Corporeality, Desire, and the Ethics of Failure
Edited by Brian Bergen-Aurand,
Mary Mazzilli, and Hee Wai-Siam
Brian Bergen-Aurand, Ph.D., Assistant Professor, Nanyang Technological University
Darren Byler, Department of Anthropology, University of Washington
Andrew Grossman, Author and Editor
Hee Wai-Siam, Assistant Professor of Chinese, Nanyang Technological University
Katrien Jacobs, Ph.D., Author and Documentarian
Lee Yuen Beng, Ph.D., Senior Lecturer, University Sains Malaysia, Penang
Hongfei Liao, The Amsterdam School for Cultural Analysis, University of Amsterdam, The Netherlands
Mary Mazzilli, Ph.D., Research Associate, SOAS, University of London, U.K.
Sim Jiaying, Film and Television Studies Department, University of Glasgow, Scotland
Jun Zubillaga-Pow, Music Research, King's College, London
"Overall, Transnational Chinese Cinema touches the edge of previously unexplored grounds, providing new perspectives on the ways films can be read. By incorporating the sensibilities of scholars adept in film theory, embodiment studies, philosophy and cultural studies, the collection engages insightfully with Chinese cinema, charting the way we encounter transnational Chinese cinema and how we in turn interact with it."
- Roy Lee, Singapore Review of Books, August 12, 2015
The essays in this collection focus on transnational Chinese cinema, corporeality, desire, and the ethics of failure. They explore the corporal, psychological, and affective aspects of encountering bodies on screen and engage with the material and discursive elements of embodied moving image experiences to highlight the mind-body dynamics involved in bio-cultural practices of cinematic production, distribution, exhibition, and reception. In approaching these films and videos through embodiment studies, this volume complicates and develops the scope of existing approaches to Chinese cinema, including national, transnational, Chinese language, and Sinophone models. The writers in this collection draw from a variety of methodologies—including textual and reception analysis, cultural studies, queer theory and feminism, phenomenology, ethics, trauma and diaspora studies, affect studies, questions of film authorship and film stars, genre studies, and debates over censorship—as they contend with incarnate and disincarnate aspects of cinematic and post-cinematic encounters. Engaging with the bio-cultural regimens involved in the different aspects of experiencing Chinese and other bodies entangled in diverse moving image situations allows the authors to explore the relation between the cinematic, the carnal, and the social in regard to cognition, sensation, and emotion, leading to discussions of the ethics of cinema, specifically the ethics of failure. Throughout this collection failing becomes a strategic or practical exercise with the potential to transgress and transmogrify. The final focus of these analyses is on failure, not as opposed to success, but as critical practice stemming from and developing further discussions of ruins and ruination, inutility, touching and drifting, desire and disgust, disillusionment, voicelessness, sacrifice, wounds and scars, arousal, disposability, and hunger. Here, the cinema provokes us to see the possibility of failure.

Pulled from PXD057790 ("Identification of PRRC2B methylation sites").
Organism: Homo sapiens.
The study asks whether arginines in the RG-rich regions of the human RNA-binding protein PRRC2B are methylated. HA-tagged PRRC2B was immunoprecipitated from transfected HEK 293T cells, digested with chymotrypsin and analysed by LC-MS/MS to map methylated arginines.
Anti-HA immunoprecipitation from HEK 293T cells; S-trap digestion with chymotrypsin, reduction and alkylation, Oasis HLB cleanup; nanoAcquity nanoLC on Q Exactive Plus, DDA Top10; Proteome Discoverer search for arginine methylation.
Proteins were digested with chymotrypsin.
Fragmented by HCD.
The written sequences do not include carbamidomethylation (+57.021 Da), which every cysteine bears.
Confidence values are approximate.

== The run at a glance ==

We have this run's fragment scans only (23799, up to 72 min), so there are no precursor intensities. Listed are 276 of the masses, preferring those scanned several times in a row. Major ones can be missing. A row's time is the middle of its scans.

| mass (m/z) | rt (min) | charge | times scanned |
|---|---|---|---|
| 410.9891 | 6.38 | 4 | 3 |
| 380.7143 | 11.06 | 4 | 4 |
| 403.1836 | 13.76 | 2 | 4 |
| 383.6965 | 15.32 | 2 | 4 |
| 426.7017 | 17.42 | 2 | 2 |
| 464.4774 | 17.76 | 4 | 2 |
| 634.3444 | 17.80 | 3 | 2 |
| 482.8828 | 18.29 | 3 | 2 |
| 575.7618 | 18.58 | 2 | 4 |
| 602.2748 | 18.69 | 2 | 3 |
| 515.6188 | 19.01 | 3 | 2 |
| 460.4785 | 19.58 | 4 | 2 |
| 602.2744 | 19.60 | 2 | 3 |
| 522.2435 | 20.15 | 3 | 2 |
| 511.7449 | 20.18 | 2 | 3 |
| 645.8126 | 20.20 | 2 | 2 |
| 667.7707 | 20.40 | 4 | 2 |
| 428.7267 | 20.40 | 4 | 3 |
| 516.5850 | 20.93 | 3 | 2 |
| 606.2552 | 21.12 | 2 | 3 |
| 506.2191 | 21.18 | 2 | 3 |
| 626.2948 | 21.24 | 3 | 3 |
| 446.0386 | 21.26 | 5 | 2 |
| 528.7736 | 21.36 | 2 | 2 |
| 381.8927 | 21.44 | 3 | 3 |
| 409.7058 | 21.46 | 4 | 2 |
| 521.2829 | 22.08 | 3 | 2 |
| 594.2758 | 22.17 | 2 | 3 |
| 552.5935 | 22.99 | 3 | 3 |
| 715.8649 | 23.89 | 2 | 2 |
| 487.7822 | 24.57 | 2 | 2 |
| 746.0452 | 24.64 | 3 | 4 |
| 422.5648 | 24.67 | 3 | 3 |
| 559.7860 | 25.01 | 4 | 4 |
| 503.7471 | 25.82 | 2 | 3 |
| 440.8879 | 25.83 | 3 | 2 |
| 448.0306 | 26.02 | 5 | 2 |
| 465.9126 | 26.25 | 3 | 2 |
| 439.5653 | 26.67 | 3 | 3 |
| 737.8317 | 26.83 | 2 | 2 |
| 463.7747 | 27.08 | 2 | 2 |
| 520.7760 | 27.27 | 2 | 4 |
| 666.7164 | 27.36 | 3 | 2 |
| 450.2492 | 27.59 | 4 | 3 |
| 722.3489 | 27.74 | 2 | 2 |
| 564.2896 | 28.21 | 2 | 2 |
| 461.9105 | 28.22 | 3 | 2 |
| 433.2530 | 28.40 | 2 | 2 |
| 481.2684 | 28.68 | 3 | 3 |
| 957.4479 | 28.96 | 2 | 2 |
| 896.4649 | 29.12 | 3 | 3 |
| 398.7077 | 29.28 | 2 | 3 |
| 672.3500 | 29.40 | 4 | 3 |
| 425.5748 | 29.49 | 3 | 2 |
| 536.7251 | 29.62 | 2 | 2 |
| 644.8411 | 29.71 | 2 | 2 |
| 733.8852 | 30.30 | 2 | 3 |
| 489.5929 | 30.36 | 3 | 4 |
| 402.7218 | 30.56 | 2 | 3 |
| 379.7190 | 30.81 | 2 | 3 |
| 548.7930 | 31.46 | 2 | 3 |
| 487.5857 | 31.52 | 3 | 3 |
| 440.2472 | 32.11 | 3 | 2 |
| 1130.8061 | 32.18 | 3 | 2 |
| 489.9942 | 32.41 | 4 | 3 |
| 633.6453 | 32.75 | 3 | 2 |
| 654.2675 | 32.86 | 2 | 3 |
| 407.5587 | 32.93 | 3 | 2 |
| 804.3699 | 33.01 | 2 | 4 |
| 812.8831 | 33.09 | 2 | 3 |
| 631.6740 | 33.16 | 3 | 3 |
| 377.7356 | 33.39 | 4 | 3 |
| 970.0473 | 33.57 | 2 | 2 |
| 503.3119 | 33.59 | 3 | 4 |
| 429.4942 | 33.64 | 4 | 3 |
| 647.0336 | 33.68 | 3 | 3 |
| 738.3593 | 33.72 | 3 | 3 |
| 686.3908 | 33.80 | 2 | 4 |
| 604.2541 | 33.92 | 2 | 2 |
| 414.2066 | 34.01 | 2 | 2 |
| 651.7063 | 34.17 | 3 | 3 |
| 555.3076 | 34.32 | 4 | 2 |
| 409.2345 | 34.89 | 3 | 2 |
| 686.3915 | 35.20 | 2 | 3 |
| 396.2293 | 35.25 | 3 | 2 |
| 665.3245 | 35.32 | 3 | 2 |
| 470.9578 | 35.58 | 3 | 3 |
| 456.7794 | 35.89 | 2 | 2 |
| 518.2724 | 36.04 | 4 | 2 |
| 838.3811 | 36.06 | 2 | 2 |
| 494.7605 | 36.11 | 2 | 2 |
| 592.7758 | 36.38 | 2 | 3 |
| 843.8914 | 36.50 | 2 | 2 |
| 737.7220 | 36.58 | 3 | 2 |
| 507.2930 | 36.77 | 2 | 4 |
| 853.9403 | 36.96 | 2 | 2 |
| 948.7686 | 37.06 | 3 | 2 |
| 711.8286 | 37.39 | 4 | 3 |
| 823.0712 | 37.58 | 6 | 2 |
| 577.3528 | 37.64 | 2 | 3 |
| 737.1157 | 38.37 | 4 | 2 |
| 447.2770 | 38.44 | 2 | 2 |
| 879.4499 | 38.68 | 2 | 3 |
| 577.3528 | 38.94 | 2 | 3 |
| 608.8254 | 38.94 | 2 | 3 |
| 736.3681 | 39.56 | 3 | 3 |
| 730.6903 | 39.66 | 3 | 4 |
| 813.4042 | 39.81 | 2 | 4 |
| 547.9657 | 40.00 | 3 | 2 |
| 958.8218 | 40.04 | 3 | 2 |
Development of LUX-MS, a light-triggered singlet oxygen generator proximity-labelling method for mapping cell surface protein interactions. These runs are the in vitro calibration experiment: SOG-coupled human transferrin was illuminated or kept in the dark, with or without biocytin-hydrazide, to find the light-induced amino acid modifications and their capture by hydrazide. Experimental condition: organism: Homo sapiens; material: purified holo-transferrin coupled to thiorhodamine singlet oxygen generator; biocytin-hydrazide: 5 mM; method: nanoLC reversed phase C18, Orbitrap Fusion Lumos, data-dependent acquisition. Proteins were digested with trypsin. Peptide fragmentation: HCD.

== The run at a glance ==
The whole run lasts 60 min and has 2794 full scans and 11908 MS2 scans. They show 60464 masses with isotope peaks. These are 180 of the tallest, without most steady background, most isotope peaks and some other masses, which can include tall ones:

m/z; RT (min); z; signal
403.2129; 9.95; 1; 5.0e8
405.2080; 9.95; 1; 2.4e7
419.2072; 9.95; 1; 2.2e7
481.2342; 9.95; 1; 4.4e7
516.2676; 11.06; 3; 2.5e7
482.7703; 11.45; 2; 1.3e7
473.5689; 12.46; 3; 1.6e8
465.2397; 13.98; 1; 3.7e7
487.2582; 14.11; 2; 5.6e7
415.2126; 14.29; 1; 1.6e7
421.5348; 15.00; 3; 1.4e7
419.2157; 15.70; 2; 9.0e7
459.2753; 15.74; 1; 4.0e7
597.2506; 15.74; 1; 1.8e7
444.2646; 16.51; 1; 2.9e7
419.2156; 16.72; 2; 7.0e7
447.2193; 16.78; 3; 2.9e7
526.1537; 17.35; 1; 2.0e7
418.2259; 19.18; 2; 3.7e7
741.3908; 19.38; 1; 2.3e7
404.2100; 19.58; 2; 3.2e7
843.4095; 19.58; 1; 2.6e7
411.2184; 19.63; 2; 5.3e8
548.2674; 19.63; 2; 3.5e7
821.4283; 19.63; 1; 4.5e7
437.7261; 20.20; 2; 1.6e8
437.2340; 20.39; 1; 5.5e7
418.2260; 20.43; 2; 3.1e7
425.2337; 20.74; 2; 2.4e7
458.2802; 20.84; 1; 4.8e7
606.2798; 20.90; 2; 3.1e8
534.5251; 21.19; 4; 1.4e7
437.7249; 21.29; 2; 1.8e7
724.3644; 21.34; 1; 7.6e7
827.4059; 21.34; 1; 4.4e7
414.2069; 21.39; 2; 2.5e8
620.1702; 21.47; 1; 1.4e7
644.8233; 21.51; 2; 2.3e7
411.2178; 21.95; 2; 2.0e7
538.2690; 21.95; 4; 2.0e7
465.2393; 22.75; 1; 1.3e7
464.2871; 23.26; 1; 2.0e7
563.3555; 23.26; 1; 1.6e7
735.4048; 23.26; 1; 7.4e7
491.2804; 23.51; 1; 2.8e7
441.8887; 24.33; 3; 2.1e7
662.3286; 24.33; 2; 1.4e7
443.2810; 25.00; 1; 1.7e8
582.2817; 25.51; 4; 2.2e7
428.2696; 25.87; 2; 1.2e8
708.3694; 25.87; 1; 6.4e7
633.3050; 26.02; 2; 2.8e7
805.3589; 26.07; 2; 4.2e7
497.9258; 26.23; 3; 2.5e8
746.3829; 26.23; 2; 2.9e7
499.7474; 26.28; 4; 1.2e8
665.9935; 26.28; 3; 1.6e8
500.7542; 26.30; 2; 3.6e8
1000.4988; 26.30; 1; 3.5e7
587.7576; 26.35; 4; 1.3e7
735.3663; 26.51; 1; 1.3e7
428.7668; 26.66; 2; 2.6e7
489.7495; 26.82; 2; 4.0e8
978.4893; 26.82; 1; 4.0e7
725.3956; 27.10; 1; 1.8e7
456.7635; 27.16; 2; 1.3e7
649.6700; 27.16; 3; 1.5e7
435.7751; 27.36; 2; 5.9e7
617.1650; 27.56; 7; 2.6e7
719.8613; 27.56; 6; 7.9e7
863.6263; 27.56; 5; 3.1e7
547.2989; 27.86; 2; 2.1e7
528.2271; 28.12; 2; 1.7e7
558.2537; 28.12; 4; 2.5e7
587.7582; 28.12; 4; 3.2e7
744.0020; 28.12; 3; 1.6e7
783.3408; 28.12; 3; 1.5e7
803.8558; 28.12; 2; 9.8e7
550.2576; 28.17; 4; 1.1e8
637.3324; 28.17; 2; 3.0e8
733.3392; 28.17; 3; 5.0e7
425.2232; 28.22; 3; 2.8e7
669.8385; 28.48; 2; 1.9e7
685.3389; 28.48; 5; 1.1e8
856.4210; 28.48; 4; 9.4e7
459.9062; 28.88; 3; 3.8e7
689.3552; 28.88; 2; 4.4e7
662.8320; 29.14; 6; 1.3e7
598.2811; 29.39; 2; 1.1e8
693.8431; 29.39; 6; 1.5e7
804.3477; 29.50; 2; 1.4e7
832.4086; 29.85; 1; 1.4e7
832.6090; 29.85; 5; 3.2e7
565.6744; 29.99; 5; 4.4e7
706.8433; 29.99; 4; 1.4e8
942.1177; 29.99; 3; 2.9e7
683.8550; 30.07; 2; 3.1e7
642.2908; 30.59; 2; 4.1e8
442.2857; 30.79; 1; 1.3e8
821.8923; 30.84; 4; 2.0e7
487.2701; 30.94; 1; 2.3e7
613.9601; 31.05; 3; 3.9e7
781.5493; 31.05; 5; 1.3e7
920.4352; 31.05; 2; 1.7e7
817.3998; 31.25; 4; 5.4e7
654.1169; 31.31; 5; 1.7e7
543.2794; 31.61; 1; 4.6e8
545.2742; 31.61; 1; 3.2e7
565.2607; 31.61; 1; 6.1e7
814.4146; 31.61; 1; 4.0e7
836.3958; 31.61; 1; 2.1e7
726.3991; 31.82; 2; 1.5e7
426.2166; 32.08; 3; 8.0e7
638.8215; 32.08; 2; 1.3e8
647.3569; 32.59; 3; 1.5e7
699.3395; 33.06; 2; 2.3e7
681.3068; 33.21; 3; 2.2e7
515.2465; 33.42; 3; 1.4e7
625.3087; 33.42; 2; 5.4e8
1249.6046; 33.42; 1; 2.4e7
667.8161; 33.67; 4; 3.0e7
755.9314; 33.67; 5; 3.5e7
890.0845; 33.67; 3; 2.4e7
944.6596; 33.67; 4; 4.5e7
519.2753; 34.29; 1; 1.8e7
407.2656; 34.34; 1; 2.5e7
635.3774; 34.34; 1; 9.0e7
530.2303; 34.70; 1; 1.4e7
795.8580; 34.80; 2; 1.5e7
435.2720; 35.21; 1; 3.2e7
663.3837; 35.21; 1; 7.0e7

This book begins with a debt of gratitude to the students enrolled in the Master of Arts in Contemporary China program at Nanyang Technological University, Singapore, in 2013. Valerie Chia, Eunice Lim, William M. Kelly, Isabel Ho Ci Xian, Sung Pik Wan, Ong Leong Kheng Terence, Anthony Liew Kok Keong, Gabriel Lee, Chew Chia Meng, Chia Jia Hao Alvin, Wu Jiayan, Ong Chen Huei, and several others officially and unofficially participated in the CC6390: Special Topics in Society and Culture—Transnational Chinese Cinemas—Imag(in)ing Embodiment seminar that became the impetus for this book.
In addition to these students, the editors would like to thank the many people who made this project possible, especially Anne, Leake, and Tsegu.